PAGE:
You mentioned that setting often inspires your writing. Both of your novels take place in small towns. Is this a reflection of your own affinity for small towns, or a desire to introduce small towns to big-city-dwelling readers?

Sally: Surface and Shadow is set in a small mill town because part of my inspiration for the novel was to preserve the small-mill-town culture that flourished in the United States from the late 19th to late 20th centuries. By the year 2000, most small mills had been sold to larger manufacturers, and jobs were moved to larger cities or overseas. I grew up in that culture, and I wanted people to know what it was like, because once the mills were gone, the towns changed. In When Enemies Offend Thee, which takes place in 2011, I wanted to explore the ways the towns changed when the largest employer was no longer there. In the novel, the mental unease caused by lack of jobs plays an important role in shaping the characters and the plot. In both novels I also hoped to use the culture and customs of a single town to express a larger universal experience.

The Color of Jadeite is a noir detective story, which makes it different from your other novels. Why did you decide to pursue this type of fiction? Is it a genre you read often? What were its most challenging aspects to write?

Eric: Writing in this genre and voice was a fun challenge. I tend to read more literary fiction and mainstream fiction than noir detective novels, but I always did want to write an adventure story of this sort. The biggest challenge for me was probably plotting it out. Often, although I know where I’m headed, I feel my way through a novel. For this book, I had the entire thing plotted out in order to get the characters to each place, and coordinate who was where when (and who was alive or dead). With drama or literary fiction, I think there’s more room to let your characters take you where they want. But with a thriller that involves multiple places and characters, I felt the need to map everything out ahead of time. That said, there was still room for unexpected dialogue and character traits to evolve unexpectedly.

Characters who “cross the line” after you fall in love with them can be fascinating. In When Enemies Offend Thee we follow Clementine as she begins going down a dark path, making decisions she never would have considered at the novel’s start. How did you navigate that path without sacrificing the readers staying “on board” with her decisions?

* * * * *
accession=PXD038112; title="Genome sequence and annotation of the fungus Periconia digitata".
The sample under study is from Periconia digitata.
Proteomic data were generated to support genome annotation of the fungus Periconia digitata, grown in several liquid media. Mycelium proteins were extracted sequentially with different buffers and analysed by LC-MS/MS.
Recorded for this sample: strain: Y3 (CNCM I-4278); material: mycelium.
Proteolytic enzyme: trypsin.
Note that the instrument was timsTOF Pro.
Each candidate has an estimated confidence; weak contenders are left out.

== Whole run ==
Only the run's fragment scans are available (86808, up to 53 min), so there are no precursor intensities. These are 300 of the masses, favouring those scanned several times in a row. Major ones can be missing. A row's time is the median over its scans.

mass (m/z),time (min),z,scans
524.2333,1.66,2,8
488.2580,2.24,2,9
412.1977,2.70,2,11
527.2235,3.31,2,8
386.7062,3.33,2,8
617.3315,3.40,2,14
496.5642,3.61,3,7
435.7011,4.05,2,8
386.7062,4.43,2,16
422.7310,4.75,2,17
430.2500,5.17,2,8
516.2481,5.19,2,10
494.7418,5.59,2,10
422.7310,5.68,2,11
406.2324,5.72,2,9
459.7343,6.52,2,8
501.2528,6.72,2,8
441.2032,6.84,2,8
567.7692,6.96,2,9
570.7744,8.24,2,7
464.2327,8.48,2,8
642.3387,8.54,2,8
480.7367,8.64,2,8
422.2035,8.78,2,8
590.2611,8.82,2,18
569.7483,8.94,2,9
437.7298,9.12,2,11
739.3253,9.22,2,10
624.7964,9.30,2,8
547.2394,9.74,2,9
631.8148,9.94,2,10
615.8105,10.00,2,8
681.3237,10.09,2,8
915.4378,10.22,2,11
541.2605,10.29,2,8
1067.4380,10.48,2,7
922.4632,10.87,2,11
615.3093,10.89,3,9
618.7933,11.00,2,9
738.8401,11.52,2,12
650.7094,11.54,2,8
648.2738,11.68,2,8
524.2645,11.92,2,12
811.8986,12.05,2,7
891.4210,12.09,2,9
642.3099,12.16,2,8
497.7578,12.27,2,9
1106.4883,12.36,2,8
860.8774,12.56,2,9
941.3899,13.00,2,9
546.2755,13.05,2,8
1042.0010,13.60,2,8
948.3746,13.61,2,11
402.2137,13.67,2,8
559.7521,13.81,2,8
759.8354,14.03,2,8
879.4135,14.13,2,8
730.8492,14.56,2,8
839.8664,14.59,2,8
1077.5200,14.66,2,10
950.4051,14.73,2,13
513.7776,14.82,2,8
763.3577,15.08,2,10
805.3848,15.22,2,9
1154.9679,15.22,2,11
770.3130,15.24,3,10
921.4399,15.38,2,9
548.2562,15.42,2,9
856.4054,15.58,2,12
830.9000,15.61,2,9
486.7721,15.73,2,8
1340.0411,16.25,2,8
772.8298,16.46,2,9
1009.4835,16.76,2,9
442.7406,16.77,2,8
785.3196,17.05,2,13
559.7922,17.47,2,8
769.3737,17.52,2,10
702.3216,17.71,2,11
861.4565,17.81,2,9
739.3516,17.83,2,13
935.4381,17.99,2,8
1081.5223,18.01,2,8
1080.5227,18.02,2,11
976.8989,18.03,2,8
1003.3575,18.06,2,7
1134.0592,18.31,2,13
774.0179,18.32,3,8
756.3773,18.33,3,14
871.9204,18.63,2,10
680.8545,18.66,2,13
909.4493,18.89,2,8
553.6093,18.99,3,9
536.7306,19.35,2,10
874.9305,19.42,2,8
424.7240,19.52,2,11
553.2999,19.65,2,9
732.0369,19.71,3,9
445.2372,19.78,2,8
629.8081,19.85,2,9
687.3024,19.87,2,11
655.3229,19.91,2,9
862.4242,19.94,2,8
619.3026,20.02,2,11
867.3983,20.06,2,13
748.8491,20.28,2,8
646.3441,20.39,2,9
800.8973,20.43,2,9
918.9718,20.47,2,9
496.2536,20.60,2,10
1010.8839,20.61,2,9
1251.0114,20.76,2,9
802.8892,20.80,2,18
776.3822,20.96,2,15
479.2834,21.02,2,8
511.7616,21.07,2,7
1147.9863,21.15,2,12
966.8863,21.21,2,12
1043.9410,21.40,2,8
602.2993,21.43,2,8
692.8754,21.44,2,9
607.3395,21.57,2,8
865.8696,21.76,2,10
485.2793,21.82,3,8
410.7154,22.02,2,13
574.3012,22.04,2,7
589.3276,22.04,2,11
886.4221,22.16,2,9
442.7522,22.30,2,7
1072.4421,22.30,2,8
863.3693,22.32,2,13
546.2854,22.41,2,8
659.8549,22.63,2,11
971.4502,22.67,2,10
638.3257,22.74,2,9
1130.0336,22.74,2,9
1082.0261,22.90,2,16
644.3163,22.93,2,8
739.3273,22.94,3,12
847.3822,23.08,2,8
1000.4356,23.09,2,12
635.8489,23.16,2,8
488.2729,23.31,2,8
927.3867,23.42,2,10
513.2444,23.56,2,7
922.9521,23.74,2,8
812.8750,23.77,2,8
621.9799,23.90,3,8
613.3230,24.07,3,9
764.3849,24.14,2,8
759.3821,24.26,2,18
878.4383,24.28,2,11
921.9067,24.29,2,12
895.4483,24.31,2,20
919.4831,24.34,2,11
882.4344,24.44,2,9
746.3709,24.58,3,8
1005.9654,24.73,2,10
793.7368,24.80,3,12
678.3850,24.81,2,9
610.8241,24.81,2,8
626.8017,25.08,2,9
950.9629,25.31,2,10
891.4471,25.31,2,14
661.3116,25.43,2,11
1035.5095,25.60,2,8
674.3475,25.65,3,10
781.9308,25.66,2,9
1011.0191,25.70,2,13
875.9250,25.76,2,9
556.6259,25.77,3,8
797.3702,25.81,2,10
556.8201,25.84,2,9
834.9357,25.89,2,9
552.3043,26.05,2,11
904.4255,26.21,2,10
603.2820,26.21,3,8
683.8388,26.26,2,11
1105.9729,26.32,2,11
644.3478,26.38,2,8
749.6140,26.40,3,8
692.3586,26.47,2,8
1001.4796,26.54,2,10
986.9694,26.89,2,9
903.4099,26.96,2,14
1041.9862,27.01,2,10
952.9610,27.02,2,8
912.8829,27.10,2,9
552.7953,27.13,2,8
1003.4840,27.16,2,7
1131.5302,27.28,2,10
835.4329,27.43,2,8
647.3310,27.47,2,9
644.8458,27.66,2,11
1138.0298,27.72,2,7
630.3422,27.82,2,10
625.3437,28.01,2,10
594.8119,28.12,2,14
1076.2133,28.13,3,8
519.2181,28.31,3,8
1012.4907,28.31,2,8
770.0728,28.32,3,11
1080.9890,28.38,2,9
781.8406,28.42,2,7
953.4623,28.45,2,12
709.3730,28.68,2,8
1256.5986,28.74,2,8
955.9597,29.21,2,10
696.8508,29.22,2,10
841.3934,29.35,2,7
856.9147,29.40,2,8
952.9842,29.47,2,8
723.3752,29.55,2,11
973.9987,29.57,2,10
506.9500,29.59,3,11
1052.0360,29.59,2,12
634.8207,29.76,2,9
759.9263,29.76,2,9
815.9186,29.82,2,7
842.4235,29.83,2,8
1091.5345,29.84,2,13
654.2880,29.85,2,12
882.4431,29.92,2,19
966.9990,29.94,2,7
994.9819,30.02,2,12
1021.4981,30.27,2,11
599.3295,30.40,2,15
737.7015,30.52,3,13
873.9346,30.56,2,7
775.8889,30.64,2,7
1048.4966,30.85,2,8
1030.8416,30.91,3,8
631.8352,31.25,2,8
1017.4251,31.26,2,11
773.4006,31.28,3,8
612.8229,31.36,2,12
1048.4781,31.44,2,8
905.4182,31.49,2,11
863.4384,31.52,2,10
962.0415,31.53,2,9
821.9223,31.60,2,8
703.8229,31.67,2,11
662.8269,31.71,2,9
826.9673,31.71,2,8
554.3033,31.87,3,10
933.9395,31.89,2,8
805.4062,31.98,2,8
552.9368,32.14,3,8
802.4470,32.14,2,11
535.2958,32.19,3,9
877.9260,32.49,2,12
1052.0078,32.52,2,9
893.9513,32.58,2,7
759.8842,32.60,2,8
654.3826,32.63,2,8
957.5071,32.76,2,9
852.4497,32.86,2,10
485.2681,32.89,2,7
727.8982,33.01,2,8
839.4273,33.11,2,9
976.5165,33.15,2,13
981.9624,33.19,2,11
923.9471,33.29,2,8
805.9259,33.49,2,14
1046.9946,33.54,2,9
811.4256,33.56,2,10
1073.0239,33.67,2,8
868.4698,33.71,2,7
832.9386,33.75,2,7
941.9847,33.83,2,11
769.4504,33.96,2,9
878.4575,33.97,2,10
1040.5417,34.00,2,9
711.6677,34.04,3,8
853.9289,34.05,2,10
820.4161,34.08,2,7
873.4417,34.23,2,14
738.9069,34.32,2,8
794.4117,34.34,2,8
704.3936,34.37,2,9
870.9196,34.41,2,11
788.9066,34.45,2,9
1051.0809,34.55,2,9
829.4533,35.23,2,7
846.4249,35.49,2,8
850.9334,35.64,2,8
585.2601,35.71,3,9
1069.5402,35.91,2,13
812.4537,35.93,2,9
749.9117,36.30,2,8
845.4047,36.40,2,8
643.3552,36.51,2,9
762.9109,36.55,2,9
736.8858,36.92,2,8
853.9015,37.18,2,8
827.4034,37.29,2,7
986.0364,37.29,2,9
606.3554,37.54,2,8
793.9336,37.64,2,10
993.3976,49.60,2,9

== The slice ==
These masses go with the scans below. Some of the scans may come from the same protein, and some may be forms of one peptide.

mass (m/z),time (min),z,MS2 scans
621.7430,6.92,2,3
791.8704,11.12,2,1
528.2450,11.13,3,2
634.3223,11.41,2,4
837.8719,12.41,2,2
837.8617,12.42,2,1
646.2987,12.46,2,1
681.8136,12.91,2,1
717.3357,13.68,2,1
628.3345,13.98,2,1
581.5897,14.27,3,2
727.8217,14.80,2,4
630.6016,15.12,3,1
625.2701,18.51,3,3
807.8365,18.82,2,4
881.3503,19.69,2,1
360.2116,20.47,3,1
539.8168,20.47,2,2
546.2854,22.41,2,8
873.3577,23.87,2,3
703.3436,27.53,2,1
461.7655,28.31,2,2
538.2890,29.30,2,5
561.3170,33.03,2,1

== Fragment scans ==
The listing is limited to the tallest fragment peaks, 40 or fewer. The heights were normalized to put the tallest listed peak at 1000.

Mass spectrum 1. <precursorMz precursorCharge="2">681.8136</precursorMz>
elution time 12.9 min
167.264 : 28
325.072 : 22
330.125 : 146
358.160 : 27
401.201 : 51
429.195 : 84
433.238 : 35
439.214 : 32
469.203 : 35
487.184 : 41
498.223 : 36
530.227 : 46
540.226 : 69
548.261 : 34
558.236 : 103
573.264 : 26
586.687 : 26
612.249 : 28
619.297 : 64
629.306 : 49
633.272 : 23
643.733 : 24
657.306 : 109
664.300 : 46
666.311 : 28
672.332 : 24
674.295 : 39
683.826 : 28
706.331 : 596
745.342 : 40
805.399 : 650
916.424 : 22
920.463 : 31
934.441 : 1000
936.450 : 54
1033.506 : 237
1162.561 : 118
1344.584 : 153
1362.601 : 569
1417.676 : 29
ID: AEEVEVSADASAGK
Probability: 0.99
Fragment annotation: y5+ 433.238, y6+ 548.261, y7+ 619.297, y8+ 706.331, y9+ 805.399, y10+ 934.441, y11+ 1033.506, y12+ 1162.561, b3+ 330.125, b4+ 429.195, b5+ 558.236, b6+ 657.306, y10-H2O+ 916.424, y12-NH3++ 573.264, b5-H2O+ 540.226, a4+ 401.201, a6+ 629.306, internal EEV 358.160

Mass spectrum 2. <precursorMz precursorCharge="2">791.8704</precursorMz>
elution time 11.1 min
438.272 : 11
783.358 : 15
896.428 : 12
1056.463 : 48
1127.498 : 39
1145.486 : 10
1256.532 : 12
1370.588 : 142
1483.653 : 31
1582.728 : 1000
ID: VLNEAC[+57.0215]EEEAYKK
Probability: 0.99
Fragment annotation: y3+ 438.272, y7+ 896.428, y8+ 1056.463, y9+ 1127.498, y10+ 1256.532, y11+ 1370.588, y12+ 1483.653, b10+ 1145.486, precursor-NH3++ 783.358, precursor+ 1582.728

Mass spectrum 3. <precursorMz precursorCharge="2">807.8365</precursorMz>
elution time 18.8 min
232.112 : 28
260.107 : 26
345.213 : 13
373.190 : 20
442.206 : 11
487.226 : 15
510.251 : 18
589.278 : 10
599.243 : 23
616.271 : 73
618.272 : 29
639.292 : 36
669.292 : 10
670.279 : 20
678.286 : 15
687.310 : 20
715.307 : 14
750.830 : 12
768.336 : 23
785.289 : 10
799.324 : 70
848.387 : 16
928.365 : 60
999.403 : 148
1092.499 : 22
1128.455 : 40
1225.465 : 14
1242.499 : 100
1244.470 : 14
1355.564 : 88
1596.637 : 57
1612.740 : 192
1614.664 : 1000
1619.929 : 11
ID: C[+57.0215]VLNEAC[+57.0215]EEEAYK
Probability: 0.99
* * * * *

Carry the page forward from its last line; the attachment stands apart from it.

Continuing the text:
Sally: This is a great question because it goes to the heart of probably the biggest challenge I faced in writing When Enemies Offend Thee. I wasn’t sure of all the things Clementine would do when I began the book, but that was one of my inspirations: to explore how far a person would go to right a wrong that had been done to her. My goal was to make her motivations so moving and believable that readers would understand her actions even if they didn’t agree with them. I also used a lot of interior monologue to show what was going on in her mind, that she didn’t come to some of these decisions easily. Her state of mind is critical to the story as she becomes more desperate when each plan fails. I wanted readers to feel empathy for her, and maybe a little respect for her courage, rather than judge her.

Eric: You certainly did a good job of putting us in her mind and making the reader understand her thought process as she made her decisions. In this way, I think she judged herself before the reader thinks to.

Sally: Thanks for your comment about conveying Clementine’s state of mind. So far, most readers who’ve posted reviews did understand and empathize with her. A few, however, shared the concerns of one reader who said, “WHAT’S WRONG WITH THIS WOMAN?” in all caps just like that. Guess that was to be expected.

The plot of The Color of Jadeite includes searching for intriguing clues such as “where the chicken hangs, the frog bleeds” and objects like the cricket cage and coin. What process did you use to create the clues and decide on the objects? Were they part of your original plotting or did they come to you as you were writing? Do you have a favorite clue?

Eric: Yes, coming up with the clues was a fun and sometimes challenging part of the plotting. Most of the clues and the items they led to were part of the plotting, before the writing. Some didn’t appear until my later drafts, or evolved from one thing to another. I tried to tie as many as I could to actual items we saw during our time in China that otherwise would not have made it into the plot—pet crickets and cricket fighting, clay barrels of rice wine, penjing trees in gardens, and terra-cotta warrior factories. I think my favorite clue was the last one, which managed to involve a misinterpreted translation, an image on Chinese currency, and a historic landmark all in one.

You describe Clementine’s antique shop so vividly that you can almost see, feel, and smell it. Did you have an actual shop in mind when writing? Did you find yourself going to antique shops more often to help with the descriptions?